Sir Martin said that No Wrong Door would attract a lot of interest from other authorities because of its proven effectiveness. It has been rated outstanding by Ofsted. But it also delivers an improvement in services while saving money – avoiding the high costs of placement breakdown and preventing young people’s descent into the very expensive criminal justice system.
The North Yorkshire Police and Crime Commissioner, Julia Mulligan, has agreed permanent funding for two police liaison officers for No Wrong Door. In addition she has agreed to funding jointly with the county council for 12 months an intelligence analyst to track the activity and safety of young people in the care system.
She said: “We have been evaluating the effectiveness of No Wrong Door and seen over time how good this project is. We can see the clear benefits for children and for the police service in preventing further offending, minimising problems for the wider community and keeping children safe.
“The most impressive and important thing is the improvement in life chances for these very vulnerable young people.
“As part of our wider prevention programme we have set up a youth commission to find out from young people what they want from the police service and what they think can prevent young people heading into the criminal justice system. No Wrong Door is a model which is working for our most troubled and vulnerable young people and therefore there are lessons to be learned.”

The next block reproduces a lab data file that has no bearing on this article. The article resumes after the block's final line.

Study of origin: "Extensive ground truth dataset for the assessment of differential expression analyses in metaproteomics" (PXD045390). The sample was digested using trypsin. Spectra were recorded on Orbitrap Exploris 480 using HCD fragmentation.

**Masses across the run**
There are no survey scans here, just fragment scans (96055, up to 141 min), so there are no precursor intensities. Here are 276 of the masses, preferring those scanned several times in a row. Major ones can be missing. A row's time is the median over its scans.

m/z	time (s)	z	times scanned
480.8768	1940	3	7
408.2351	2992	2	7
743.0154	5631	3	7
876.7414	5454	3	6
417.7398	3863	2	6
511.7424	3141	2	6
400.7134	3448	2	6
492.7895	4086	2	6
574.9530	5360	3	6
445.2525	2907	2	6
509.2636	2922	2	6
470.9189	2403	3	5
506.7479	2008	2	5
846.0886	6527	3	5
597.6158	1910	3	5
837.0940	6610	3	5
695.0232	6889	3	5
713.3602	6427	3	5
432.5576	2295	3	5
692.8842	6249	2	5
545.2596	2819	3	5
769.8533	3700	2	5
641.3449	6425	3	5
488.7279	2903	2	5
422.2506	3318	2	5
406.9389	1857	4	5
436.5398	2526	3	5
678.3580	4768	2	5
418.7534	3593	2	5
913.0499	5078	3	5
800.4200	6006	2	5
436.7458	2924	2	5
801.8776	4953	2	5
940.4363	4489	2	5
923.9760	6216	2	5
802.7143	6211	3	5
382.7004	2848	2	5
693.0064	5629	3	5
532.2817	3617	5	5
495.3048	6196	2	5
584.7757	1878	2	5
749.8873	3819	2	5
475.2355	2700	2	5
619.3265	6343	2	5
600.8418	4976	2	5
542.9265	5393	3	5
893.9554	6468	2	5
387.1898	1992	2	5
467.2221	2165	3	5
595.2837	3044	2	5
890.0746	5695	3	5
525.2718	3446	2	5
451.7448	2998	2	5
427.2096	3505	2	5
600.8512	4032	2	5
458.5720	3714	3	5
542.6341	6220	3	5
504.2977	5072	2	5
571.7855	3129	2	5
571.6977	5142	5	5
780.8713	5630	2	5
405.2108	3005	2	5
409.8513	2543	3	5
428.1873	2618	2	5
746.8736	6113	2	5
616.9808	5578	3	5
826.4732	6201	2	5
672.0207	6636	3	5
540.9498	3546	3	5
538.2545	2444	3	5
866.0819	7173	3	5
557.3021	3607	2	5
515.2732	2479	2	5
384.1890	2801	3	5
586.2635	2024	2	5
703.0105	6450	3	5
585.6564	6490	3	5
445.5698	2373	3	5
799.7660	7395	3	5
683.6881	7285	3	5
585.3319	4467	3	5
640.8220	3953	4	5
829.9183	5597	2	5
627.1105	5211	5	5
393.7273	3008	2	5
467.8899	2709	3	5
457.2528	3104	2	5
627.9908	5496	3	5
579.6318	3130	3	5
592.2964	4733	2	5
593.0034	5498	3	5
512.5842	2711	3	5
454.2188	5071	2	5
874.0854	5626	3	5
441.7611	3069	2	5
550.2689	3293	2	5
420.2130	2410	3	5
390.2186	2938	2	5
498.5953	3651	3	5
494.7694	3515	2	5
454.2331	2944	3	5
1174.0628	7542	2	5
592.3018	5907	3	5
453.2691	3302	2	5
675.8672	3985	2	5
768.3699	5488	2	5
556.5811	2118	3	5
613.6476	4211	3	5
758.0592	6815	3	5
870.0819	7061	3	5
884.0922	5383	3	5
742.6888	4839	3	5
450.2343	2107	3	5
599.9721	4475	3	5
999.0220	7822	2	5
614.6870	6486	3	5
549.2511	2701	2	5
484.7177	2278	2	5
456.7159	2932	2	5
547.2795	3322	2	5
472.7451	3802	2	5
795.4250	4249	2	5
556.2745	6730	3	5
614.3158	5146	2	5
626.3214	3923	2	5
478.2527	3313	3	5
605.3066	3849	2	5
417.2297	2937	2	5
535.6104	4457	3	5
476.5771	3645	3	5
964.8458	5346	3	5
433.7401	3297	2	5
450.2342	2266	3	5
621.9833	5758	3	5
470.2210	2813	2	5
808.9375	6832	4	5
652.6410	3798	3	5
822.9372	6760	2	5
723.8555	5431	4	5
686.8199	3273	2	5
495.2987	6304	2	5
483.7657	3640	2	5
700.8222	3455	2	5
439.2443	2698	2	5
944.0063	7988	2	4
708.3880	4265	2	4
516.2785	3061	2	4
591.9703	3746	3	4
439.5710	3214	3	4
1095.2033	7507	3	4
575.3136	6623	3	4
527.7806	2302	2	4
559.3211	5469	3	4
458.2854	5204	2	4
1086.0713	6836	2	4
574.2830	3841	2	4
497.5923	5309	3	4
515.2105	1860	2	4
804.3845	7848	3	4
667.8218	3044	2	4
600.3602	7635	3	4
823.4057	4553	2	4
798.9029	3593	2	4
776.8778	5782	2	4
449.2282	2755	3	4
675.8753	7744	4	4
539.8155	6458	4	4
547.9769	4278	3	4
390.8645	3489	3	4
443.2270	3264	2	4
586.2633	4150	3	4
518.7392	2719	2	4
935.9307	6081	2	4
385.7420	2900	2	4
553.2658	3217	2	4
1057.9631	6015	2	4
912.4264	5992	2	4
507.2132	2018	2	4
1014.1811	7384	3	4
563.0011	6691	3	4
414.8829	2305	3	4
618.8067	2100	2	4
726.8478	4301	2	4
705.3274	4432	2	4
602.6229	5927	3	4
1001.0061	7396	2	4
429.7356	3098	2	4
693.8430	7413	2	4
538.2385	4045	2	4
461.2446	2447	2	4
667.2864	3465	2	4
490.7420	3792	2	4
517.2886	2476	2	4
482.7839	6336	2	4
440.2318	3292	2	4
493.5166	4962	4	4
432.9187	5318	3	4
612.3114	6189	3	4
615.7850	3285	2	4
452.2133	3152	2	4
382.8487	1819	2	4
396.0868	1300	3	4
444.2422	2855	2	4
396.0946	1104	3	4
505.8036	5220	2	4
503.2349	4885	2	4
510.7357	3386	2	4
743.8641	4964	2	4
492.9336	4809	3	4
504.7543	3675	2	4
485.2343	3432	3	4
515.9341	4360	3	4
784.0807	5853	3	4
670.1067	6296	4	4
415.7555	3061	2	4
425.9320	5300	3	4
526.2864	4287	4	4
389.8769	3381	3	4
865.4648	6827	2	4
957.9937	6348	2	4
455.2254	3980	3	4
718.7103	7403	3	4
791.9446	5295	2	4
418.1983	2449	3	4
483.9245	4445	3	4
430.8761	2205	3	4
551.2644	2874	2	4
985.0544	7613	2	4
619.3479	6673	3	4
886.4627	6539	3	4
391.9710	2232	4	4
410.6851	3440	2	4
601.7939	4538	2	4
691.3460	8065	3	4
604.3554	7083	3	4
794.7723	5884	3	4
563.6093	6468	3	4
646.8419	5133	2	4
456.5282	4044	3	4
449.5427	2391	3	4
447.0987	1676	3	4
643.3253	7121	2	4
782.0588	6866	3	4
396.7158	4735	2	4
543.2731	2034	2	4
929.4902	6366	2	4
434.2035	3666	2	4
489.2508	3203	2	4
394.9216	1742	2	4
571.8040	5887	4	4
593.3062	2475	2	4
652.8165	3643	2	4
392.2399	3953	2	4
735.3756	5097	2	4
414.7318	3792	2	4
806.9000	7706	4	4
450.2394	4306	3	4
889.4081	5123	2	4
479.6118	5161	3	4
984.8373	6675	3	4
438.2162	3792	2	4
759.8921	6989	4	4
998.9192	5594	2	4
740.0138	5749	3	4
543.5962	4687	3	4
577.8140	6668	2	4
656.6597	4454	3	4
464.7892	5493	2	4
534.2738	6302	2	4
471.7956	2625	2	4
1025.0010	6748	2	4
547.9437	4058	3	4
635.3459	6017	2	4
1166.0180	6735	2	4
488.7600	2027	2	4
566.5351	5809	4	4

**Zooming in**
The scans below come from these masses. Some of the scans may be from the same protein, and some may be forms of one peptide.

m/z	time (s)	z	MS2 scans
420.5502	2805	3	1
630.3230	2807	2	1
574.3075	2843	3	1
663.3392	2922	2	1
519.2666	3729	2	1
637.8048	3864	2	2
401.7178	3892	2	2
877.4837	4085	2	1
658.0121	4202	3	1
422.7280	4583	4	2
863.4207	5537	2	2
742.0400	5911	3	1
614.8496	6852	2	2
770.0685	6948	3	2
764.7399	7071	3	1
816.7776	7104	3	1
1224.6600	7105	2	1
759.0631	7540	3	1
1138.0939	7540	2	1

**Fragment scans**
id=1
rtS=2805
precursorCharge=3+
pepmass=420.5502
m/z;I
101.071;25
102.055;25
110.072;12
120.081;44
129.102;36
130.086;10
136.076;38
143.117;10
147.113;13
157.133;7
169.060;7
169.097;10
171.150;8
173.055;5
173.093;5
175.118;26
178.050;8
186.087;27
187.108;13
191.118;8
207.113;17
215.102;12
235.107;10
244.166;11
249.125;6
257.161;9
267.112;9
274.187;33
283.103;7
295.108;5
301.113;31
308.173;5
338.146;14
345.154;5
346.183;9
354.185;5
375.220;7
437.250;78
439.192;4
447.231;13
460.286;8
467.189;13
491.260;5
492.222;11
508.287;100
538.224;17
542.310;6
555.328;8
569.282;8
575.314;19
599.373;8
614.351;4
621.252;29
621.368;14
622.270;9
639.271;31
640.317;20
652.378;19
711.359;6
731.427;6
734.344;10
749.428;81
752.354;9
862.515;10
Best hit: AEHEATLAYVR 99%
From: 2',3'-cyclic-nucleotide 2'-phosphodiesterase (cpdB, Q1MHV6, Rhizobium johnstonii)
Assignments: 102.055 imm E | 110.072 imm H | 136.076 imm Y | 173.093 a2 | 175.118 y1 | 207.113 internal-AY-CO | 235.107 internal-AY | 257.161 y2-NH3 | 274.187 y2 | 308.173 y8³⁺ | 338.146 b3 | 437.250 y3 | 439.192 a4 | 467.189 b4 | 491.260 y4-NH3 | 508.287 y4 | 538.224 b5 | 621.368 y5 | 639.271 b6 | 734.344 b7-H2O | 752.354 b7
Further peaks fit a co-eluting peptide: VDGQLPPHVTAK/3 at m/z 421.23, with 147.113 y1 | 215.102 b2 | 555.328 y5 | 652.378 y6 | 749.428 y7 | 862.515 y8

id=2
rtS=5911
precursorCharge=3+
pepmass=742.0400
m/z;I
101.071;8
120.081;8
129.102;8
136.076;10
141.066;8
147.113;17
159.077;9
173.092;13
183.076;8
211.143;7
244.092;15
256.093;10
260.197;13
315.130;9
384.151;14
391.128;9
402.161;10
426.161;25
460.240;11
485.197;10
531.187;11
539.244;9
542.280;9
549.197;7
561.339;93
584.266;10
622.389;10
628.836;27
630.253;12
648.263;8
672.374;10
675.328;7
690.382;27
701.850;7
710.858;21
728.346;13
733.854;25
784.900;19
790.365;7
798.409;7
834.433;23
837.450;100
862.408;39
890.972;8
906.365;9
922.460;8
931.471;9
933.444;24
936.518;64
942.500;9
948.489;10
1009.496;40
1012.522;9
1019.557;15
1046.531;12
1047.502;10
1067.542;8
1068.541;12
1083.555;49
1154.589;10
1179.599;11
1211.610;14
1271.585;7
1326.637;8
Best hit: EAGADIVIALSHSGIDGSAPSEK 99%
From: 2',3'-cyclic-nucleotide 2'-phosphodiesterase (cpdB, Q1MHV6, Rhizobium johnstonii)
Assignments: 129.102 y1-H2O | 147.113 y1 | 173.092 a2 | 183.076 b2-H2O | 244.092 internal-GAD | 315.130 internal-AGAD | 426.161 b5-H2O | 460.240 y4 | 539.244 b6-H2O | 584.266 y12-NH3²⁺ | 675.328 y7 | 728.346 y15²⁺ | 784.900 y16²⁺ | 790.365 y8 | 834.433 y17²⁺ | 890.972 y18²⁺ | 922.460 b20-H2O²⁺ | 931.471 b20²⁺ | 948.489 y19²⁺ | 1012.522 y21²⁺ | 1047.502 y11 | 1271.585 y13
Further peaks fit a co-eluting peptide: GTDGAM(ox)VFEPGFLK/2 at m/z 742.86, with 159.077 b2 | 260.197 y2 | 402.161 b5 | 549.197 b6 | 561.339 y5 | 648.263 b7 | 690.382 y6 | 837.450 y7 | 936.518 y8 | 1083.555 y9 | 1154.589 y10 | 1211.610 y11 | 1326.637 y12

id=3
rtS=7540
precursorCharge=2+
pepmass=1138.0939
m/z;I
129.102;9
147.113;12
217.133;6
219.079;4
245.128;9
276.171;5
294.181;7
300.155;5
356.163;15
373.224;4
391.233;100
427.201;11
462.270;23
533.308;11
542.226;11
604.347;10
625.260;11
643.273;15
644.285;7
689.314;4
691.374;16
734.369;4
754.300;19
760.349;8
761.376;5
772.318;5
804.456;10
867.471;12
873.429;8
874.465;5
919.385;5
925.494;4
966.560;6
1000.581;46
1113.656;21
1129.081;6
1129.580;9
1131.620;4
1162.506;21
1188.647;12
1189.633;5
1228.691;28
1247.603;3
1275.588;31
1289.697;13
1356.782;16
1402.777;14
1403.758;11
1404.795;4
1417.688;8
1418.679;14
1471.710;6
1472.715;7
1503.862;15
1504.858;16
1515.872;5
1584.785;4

The Department for Education has already backed Martin Narey’s evaluation of No Wrong Door. In its own report called ‘Putting Children First: delivering our vision for excellent children’s social care’, also published this month, it describes No Wrong Door as an “excellent” example of how a residential care model can be used “in a more dynamic and creative way to support children”.
The DfE stated its intention in the report to roll out the No Wrong Door model to other authorities and last week Sam Olsen, the DfE’s Deputy Director for Children’s Social Care Innovation and Reform visited the County Council to meet the No Wrong Door team and discuss next steps.
North Yorkshire was the first authority in the country to attract over £2m from the Department for Education’s Innovations Programme for rethinking care for adolescents.
The Government funding was more than matched by over £4 million from the authority’s own resources for looked-after children, to develop the No Wrong Door radical initiative over three years.
According to Ofsted, which judged the Scarborough hub in Stepney Road to be outstanding, young people “make exceptional progress” because their needs are “readily identified and they benefit from tailored support to address these straightaway.”
Sir Martin said: “This is the best Ofsted report I have ever read about a children’s home. The No Wrong Door team is uncompromising in its belief that through the right support even the most challenging children can move forward.”
“We are extremely proud of what we are achieving through No Wrong Door,” said County Councillor Janet Sanderson, Executive Member for the Children and Young People’s Service, “and we are thrilled that the vision and hard work of our highly committed staff has been recognised at a national level. North Yorkshire’s priority is to improve the life chances of our most vulnerable young people and we hope now that other authorities will follow this lead.”